I saw a revival of "Annie" -- not as a show that was happening in the moment, but as a kind of montage. You see, my 38-year-old daughter who was sitting next to me had been at the first production at the Alvin Theater (now the Neil Simon Theater) when she was about 6. Her beloved paternal grandparents, Walter and Relly, gone nearly a decade, had taken her. After having escaped Hitler's Europe, they loved all things American and especially the feeling of safety they had in their new country.
Suddenly, the fire alarm went off and they were rushed to the theater's fire escape. Despite the fallen arches my mother-in-law had earned working on the assembly line of a hosiery factory after she came here, she wore high heels. I could just imagine her out there, clinging to the fire escape's railing, her ankles wobbling, terrified for her granddaughter, and my father-in-law's calm voice telling her with the rolling r's of his German accent, "Now, Relly, it will be all right.' And it was. In less than 10 minutes, they were shepherded back into the theater and the show went on. They bought my daughter the soundtrack and she memorized all the lyrics. I could see that she still knew them by the way she lip-syched through the numbers.
Not only was I attending "Annie" with my daughter and her husband, but their three children as well. One of my granddaughters is not much older than my daughter had been when she first saw the show. The booster seats didn't quite boost enough. As my granddaughter sat in my daughter's lap, her profile a miniature of her mother's, it was like a flashback and flash forward all at once.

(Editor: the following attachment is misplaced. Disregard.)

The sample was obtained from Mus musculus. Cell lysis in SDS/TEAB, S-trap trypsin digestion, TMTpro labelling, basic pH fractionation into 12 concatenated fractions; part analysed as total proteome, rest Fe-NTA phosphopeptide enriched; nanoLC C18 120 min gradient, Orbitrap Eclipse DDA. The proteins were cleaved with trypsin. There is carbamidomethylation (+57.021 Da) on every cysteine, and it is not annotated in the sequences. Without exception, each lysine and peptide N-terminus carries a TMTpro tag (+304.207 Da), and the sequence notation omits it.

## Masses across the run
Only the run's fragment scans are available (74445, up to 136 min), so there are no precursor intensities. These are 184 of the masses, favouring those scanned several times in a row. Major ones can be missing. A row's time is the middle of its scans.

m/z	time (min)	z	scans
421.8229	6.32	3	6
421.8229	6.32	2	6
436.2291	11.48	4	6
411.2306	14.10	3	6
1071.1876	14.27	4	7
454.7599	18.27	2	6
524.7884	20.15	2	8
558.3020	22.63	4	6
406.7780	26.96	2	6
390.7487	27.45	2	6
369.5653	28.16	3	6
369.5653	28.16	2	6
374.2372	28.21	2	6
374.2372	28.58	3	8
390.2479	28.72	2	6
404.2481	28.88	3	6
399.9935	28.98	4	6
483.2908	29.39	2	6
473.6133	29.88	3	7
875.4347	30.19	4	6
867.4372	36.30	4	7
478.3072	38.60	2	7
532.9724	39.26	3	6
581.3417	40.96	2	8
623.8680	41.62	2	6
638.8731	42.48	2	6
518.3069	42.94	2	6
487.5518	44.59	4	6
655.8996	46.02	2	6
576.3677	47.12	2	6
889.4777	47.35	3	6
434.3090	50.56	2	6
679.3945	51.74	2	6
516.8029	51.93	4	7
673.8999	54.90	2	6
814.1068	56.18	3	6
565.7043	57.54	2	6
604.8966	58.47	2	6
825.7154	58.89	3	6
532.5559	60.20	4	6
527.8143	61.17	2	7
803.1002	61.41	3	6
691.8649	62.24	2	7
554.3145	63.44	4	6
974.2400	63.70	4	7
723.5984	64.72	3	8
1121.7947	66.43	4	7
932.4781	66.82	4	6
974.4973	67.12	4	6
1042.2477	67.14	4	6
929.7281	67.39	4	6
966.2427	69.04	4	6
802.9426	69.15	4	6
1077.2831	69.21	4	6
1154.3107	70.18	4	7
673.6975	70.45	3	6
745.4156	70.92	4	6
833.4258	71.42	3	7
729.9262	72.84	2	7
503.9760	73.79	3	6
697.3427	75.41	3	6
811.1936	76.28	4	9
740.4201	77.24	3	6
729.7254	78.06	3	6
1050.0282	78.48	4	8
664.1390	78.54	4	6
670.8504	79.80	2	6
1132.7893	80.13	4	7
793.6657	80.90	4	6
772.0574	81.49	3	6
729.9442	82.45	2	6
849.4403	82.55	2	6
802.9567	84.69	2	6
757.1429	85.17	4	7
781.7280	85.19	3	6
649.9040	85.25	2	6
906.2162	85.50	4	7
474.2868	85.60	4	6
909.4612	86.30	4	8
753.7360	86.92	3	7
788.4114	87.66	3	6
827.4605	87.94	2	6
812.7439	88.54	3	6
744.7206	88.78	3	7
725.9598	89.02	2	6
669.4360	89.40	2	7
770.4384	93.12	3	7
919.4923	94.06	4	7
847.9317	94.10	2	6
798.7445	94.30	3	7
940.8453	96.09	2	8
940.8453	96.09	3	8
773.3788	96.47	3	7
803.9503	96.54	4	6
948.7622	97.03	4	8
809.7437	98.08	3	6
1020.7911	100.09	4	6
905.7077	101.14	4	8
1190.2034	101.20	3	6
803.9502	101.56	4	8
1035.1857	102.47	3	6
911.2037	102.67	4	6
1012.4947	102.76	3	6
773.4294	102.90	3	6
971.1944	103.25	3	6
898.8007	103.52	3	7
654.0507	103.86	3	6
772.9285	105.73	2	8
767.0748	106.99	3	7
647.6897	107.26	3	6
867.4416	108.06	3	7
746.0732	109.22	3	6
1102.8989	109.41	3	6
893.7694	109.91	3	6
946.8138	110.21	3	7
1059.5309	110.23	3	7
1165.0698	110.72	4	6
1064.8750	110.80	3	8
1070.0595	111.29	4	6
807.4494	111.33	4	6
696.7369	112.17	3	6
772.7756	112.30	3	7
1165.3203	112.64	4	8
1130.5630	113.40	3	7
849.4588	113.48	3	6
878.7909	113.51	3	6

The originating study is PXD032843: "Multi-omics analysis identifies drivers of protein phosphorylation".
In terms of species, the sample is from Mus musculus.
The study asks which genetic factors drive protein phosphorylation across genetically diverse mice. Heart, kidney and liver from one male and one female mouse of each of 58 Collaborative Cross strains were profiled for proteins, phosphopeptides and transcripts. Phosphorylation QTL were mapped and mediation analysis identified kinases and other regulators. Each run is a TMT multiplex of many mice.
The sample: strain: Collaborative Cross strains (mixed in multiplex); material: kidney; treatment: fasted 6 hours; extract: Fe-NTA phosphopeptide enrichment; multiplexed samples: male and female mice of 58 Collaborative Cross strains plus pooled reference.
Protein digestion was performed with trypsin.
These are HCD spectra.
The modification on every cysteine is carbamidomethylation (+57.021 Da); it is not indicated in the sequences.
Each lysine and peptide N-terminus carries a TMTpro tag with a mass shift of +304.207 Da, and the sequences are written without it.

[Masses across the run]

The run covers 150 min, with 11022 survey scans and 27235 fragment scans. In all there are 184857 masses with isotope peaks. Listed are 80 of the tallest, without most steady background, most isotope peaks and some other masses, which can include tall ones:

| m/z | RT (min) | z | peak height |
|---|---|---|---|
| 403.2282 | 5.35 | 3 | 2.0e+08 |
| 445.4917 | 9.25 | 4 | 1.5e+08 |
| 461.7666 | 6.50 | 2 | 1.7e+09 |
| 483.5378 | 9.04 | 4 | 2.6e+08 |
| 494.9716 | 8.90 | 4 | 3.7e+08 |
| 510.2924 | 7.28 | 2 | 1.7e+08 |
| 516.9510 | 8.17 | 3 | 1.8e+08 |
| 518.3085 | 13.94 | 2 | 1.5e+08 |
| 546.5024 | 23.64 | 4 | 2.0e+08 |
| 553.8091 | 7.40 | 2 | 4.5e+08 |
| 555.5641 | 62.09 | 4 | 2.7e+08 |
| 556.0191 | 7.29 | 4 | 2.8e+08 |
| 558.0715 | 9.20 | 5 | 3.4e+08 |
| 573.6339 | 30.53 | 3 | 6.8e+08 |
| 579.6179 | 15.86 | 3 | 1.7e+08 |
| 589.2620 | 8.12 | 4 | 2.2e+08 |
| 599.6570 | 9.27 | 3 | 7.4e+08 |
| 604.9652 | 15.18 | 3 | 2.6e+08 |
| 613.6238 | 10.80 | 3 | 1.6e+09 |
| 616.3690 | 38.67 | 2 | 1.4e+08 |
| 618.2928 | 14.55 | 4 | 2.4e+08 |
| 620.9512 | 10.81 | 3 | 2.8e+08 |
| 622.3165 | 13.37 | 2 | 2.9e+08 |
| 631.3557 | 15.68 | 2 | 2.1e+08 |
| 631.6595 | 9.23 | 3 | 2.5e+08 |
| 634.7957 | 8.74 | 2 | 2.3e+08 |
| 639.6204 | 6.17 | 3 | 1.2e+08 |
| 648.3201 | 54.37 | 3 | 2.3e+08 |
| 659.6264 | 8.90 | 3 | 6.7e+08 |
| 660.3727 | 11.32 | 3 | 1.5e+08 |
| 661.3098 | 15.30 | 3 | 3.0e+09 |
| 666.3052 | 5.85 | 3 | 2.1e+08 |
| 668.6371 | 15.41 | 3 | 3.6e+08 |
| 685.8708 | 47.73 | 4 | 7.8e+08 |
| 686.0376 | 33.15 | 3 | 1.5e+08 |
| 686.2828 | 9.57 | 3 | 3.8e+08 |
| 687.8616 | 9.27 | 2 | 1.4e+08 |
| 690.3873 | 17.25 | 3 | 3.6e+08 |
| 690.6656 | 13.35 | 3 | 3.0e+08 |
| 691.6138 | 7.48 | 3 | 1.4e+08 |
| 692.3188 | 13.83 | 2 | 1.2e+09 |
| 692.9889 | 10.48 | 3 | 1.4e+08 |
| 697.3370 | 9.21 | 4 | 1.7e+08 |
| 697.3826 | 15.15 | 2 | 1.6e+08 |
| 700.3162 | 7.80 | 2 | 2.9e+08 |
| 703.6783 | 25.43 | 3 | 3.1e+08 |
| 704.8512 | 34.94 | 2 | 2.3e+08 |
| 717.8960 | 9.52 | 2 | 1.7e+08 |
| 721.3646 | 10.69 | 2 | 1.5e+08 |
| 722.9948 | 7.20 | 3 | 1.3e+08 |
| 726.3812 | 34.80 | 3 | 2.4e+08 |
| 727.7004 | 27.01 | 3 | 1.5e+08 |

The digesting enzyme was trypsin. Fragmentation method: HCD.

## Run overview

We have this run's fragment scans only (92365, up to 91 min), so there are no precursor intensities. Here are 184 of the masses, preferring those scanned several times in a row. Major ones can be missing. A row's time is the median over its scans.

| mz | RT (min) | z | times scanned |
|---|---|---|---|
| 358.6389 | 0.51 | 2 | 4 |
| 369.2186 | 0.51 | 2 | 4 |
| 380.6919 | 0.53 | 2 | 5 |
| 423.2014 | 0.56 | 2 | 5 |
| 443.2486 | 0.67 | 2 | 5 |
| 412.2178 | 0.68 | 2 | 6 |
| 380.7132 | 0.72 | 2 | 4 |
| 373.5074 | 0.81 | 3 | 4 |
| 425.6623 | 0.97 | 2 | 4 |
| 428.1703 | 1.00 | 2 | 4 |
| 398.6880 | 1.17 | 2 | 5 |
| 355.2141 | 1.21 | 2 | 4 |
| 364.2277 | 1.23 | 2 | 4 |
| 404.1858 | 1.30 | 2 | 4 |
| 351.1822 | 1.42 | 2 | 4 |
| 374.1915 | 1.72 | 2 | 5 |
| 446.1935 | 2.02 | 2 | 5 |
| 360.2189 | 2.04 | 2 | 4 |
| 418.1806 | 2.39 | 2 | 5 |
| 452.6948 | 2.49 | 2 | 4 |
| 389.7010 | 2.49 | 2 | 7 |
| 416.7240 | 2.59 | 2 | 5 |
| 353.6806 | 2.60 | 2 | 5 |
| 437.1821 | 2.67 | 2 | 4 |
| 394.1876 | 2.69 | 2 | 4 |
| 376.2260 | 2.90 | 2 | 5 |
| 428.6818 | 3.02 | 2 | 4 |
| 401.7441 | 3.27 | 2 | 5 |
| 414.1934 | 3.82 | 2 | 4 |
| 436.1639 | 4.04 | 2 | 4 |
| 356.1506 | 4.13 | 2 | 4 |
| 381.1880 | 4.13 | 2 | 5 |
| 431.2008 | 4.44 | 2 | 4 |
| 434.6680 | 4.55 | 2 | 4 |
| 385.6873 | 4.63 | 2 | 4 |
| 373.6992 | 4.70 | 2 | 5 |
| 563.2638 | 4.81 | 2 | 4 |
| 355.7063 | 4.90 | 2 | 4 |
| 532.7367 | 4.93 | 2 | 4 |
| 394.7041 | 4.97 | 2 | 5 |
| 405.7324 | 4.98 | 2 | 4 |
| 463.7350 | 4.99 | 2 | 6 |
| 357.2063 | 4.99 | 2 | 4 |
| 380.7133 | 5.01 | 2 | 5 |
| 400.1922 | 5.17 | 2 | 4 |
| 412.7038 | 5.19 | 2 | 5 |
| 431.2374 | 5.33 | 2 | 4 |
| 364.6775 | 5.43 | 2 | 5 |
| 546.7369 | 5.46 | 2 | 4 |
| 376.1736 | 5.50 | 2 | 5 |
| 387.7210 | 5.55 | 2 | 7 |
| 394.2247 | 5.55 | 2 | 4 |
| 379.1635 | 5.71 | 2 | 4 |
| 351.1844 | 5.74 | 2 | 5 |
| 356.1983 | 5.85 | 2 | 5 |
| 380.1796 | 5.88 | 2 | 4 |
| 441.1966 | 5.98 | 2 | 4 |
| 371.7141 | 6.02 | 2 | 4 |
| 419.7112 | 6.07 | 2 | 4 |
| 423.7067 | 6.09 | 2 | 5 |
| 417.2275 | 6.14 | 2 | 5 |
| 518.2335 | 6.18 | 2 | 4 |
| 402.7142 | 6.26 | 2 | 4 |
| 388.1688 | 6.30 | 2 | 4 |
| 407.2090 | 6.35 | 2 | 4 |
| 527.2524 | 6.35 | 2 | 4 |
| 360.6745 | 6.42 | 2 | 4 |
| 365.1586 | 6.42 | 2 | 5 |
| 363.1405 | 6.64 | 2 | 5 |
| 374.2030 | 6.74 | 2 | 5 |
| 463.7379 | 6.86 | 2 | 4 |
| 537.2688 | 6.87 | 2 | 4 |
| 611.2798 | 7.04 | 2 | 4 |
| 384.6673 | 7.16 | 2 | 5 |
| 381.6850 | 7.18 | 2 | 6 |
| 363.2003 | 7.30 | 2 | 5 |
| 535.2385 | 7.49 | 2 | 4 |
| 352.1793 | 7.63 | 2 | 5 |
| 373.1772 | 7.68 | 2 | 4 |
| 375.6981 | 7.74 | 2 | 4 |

My daughter and son-in-law had prepared their children for the performance by showing them a DVD of the 1982 movie version of "Annie" so that they wouldn't be asking, "What's an orphan?" or "Or why is Roosevelt in a wheelchair?" during the show. That reminded me of having taken my daughter to see that film when she was 13. So although I had missed the original show, as I sat in The Palace Theater, I was also transported to the Great Neck Cinema with her as she was back then, smelling of popcorn and patchouli, and me thinking sadly how little time it was, really, before she'd be leaving for college. The memory of that time, my wanting to hold on, played tricks on me. I kept replacing Katie Finneran (the evil and drunken Miss Hannigan) with Carol Burnett. At curtain, I was almost expecting Katie Finneran to tug at her ear the way Burnett used to, a signal to her grandmother that meant, "Hello, I love you."
And when Annie sang "Tomorrow," the stage looked smeary from my tears because I was brought back to the time when my darling, curly-haired niece saw the original "Annie" and couldn't stop belting out the song for whoever would listen and even those who wouldn't. She was so inspired by that show that she went on to study singing, dancing and drama in camps, public schools and anywhere she could get her tap shoes in the door. Now she's a senior at a performing arts college. When she was the star of her first professional performance at the Zach Theater in Austin, Texas, a second cousin remarked, "Isn't that the kid who asked Kathy and me if we would like to hear her sing "Tomorrow"?
Yes, that's the kid all right.
I don't know whether I love the show or I just love the role it has played in my family life. But "Annie" still fills me with tremulousness for the past and the sunny feeling that no matter how dark things may seem, there's hope for a happy New Year.